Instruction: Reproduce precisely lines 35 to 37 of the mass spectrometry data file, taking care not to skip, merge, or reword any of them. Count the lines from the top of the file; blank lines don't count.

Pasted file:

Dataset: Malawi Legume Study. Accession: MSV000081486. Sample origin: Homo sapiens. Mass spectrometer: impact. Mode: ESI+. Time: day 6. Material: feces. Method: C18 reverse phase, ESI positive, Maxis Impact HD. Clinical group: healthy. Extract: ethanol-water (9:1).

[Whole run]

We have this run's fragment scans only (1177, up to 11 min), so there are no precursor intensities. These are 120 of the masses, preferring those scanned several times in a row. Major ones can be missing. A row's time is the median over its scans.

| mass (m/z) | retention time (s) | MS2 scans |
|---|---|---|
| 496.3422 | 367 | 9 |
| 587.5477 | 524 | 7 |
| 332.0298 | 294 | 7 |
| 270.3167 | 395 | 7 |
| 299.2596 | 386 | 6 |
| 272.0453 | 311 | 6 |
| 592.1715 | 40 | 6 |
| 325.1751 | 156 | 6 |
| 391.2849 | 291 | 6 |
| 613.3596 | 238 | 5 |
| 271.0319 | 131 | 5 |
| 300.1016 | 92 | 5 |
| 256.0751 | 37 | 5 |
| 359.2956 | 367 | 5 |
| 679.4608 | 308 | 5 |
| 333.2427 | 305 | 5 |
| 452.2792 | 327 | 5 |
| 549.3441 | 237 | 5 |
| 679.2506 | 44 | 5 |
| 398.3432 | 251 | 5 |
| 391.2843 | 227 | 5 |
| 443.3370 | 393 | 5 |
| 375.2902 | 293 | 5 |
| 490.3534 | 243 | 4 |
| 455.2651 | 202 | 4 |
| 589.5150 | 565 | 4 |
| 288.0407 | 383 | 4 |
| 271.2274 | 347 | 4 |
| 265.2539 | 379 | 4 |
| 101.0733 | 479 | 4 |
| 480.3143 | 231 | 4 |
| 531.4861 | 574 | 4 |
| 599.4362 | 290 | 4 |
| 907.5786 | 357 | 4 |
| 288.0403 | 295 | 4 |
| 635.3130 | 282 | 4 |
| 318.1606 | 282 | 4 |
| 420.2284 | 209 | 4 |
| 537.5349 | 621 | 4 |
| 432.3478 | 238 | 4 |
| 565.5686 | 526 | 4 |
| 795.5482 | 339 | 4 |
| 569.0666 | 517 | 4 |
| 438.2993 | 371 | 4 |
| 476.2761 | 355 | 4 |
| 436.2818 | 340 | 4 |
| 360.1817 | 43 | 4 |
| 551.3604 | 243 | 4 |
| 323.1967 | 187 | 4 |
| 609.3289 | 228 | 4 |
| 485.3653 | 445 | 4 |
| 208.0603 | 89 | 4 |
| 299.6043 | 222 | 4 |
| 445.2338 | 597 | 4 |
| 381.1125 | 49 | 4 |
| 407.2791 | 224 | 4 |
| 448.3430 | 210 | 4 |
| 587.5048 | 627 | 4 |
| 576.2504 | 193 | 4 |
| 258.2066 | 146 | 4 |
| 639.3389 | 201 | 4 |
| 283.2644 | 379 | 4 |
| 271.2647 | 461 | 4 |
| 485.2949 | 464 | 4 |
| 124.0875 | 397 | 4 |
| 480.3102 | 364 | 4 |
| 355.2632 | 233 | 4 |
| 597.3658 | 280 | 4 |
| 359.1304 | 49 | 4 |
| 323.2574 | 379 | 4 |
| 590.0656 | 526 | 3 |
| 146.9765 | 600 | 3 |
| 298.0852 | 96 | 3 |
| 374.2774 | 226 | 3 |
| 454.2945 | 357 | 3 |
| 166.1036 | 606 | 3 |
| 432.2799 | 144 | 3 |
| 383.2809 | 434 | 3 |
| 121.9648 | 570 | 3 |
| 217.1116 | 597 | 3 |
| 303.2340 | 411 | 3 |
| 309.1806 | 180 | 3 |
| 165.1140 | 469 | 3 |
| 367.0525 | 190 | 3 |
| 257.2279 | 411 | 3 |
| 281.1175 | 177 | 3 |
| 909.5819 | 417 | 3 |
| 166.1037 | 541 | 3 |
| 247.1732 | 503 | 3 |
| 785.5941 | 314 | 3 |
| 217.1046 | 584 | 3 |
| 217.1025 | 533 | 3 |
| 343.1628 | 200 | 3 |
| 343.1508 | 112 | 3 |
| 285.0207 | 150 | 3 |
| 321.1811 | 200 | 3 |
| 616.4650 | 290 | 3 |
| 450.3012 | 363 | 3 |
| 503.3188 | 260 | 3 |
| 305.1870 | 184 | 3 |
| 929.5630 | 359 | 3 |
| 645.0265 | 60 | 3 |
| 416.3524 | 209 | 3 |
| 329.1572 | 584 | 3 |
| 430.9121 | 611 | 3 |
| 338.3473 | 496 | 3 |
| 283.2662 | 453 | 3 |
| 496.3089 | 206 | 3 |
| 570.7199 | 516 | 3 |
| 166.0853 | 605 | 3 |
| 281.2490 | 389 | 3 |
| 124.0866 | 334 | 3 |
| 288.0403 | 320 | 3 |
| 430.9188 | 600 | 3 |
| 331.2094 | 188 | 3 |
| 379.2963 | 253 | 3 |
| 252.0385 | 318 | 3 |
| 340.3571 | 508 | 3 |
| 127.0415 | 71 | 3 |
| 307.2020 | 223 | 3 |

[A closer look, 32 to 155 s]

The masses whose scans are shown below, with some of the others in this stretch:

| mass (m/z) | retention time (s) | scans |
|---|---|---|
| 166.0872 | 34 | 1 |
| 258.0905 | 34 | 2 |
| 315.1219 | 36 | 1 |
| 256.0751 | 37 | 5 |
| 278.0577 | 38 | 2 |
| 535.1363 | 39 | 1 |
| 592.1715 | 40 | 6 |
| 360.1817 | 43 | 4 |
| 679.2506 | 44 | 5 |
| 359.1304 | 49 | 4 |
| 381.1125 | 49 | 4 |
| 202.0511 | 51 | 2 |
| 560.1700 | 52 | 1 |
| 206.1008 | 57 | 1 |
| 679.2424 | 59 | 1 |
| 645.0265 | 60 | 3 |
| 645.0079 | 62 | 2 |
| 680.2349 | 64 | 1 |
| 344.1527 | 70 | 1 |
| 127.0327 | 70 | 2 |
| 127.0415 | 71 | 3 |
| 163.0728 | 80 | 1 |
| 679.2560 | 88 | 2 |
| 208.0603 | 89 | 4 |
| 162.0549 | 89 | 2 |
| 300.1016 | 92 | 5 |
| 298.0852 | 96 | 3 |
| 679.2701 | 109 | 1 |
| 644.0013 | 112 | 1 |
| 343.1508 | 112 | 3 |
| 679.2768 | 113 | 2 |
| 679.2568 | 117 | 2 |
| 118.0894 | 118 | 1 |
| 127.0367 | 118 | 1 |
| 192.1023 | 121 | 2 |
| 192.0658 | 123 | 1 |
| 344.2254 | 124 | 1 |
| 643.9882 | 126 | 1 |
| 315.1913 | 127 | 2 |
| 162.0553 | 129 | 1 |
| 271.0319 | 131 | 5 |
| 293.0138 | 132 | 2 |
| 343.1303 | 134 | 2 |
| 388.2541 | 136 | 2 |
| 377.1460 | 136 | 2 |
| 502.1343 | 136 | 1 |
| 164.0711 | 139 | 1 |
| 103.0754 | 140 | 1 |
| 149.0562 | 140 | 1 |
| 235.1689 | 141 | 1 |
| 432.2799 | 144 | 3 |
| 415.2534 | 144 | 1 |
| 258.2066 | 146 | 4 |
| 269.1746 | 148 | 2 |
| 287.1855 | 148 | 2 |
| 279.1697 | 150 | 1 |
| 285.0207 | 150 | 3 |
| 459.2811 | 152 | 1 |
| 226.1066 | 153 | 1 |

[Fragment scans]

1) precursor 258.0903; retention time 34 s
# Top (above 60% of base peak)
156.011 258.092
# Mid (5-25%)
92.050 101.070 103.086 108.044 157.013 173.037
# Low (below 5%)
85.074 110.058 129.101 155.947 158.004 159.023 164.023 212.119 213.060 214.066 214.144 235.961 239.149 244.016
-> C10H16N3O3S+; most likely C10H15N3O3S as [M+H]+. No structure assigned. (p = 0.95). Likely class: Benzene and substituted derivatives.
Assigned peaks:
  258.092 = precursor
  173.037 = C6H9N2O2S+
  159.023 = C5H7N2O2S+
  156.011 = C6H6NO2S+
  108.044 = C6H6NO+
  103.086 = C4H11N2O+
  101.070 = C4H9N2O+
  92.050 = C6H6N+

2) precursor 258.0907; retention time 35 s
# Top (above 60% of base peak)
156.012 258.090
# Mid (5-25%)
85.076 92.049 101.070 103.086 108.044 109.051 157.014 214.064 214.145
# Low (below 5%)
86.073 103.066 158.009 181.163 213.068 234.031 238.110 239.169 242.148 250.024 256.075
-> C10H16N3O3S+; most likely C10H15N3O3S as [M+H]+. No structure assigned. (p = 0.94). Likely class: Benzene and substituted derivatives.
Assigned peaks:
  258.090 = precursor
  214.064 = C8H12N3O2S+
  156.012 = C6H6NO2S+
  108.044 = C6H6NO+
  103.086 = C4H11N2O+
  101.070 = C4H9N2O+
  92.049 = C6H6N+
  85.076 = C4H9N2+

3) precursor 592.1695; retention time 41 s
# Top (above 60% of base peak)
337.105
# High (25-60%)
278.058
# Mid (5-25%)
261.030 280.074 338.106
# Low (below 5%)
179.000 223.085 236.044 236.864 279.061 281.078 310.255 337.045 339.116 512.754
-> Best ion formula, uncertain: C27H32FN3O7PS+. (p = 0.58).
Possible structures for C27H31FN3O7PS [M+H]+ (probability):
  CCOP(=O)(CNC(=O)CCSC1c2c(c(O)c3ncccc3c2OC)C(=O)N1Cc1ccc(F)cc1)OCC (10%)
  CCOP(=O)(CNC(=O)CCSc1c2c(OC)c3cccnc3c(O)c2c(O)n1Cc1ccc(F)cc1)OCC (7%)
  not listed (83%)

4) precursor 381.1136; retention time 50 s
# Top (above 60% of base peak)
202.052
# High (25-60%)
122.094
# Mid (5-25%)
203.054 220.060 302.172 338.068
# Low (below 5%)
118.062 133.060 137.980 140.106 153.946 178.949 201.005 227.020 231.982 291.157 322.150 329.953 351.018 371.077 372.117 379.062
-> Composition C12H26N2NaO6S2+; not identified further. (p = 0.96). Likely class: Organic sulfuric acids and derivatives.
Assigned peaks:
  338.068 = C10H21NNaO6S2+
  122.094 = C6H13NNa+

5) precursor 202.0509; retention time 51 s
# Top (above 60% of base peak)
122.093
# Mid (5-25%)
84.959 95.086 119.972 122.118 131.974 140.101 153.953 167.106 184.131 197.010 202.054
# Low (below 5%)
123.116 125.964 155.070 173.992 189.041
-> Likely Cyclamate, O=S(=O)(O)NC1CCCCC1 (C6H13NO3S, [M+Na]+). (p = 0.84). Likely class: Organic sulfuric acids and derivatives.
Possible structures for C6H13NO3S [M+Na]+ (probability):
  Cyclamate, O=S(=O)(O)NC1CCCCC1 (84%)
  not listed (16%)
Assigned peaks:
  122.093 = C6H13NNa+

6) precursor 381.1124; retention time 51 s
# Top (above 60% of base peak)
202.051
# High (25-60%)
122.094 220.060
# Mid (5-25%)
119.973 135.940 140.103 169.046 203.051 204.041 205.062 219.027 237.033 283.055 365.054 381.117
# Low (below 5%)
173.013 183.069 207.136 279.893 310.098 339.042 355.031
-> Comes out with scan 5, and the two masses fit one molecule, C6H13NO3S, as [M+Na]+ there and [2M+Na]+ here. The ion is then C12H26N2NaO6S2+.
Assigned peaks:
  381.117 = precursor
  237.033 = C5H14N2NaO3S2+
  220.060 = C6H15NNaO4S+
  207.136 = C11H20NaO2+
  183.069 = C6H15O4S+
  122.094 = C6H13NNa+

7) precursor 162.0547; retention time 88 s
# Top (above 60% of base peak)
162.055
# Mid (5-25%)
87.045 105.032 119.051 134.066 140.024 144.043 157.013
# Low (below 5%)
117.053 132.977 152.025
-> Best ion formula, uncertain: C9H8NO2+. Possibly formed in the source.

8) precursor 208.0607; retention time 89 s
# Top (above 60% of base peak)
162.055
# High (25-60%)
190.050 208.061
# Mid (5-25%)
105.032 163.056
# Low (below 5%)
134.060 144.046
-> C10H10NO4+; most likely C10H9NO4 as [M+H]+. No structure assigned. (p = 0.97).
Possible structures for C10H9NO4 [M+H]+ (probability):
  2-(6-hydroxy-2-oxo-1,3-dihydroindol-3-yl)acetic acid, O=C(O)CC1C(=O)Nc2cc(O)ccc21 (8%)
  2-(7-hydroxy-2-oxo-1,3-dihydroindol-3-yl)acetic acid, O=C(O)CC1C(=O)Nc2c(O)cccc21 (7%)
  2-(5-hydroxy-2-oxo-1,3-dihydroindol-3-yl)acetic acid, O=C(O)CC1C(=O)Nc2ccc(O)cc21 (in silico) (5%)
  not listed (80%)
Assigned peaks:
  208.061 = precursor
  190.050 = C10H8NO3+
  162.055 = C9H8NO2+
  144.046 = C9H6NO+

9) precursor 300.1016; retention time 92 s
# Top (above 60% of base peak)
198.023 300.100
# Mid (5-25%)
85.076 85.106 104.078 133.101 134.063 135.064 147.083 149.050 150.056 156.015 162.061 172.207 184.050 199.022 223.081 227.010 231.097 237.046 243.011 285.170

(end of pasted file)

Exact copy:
| 101.0733 | 479 | 4 |
| 480.3143 | 231 | 4 |
| 531.4861 | 574 | 4 |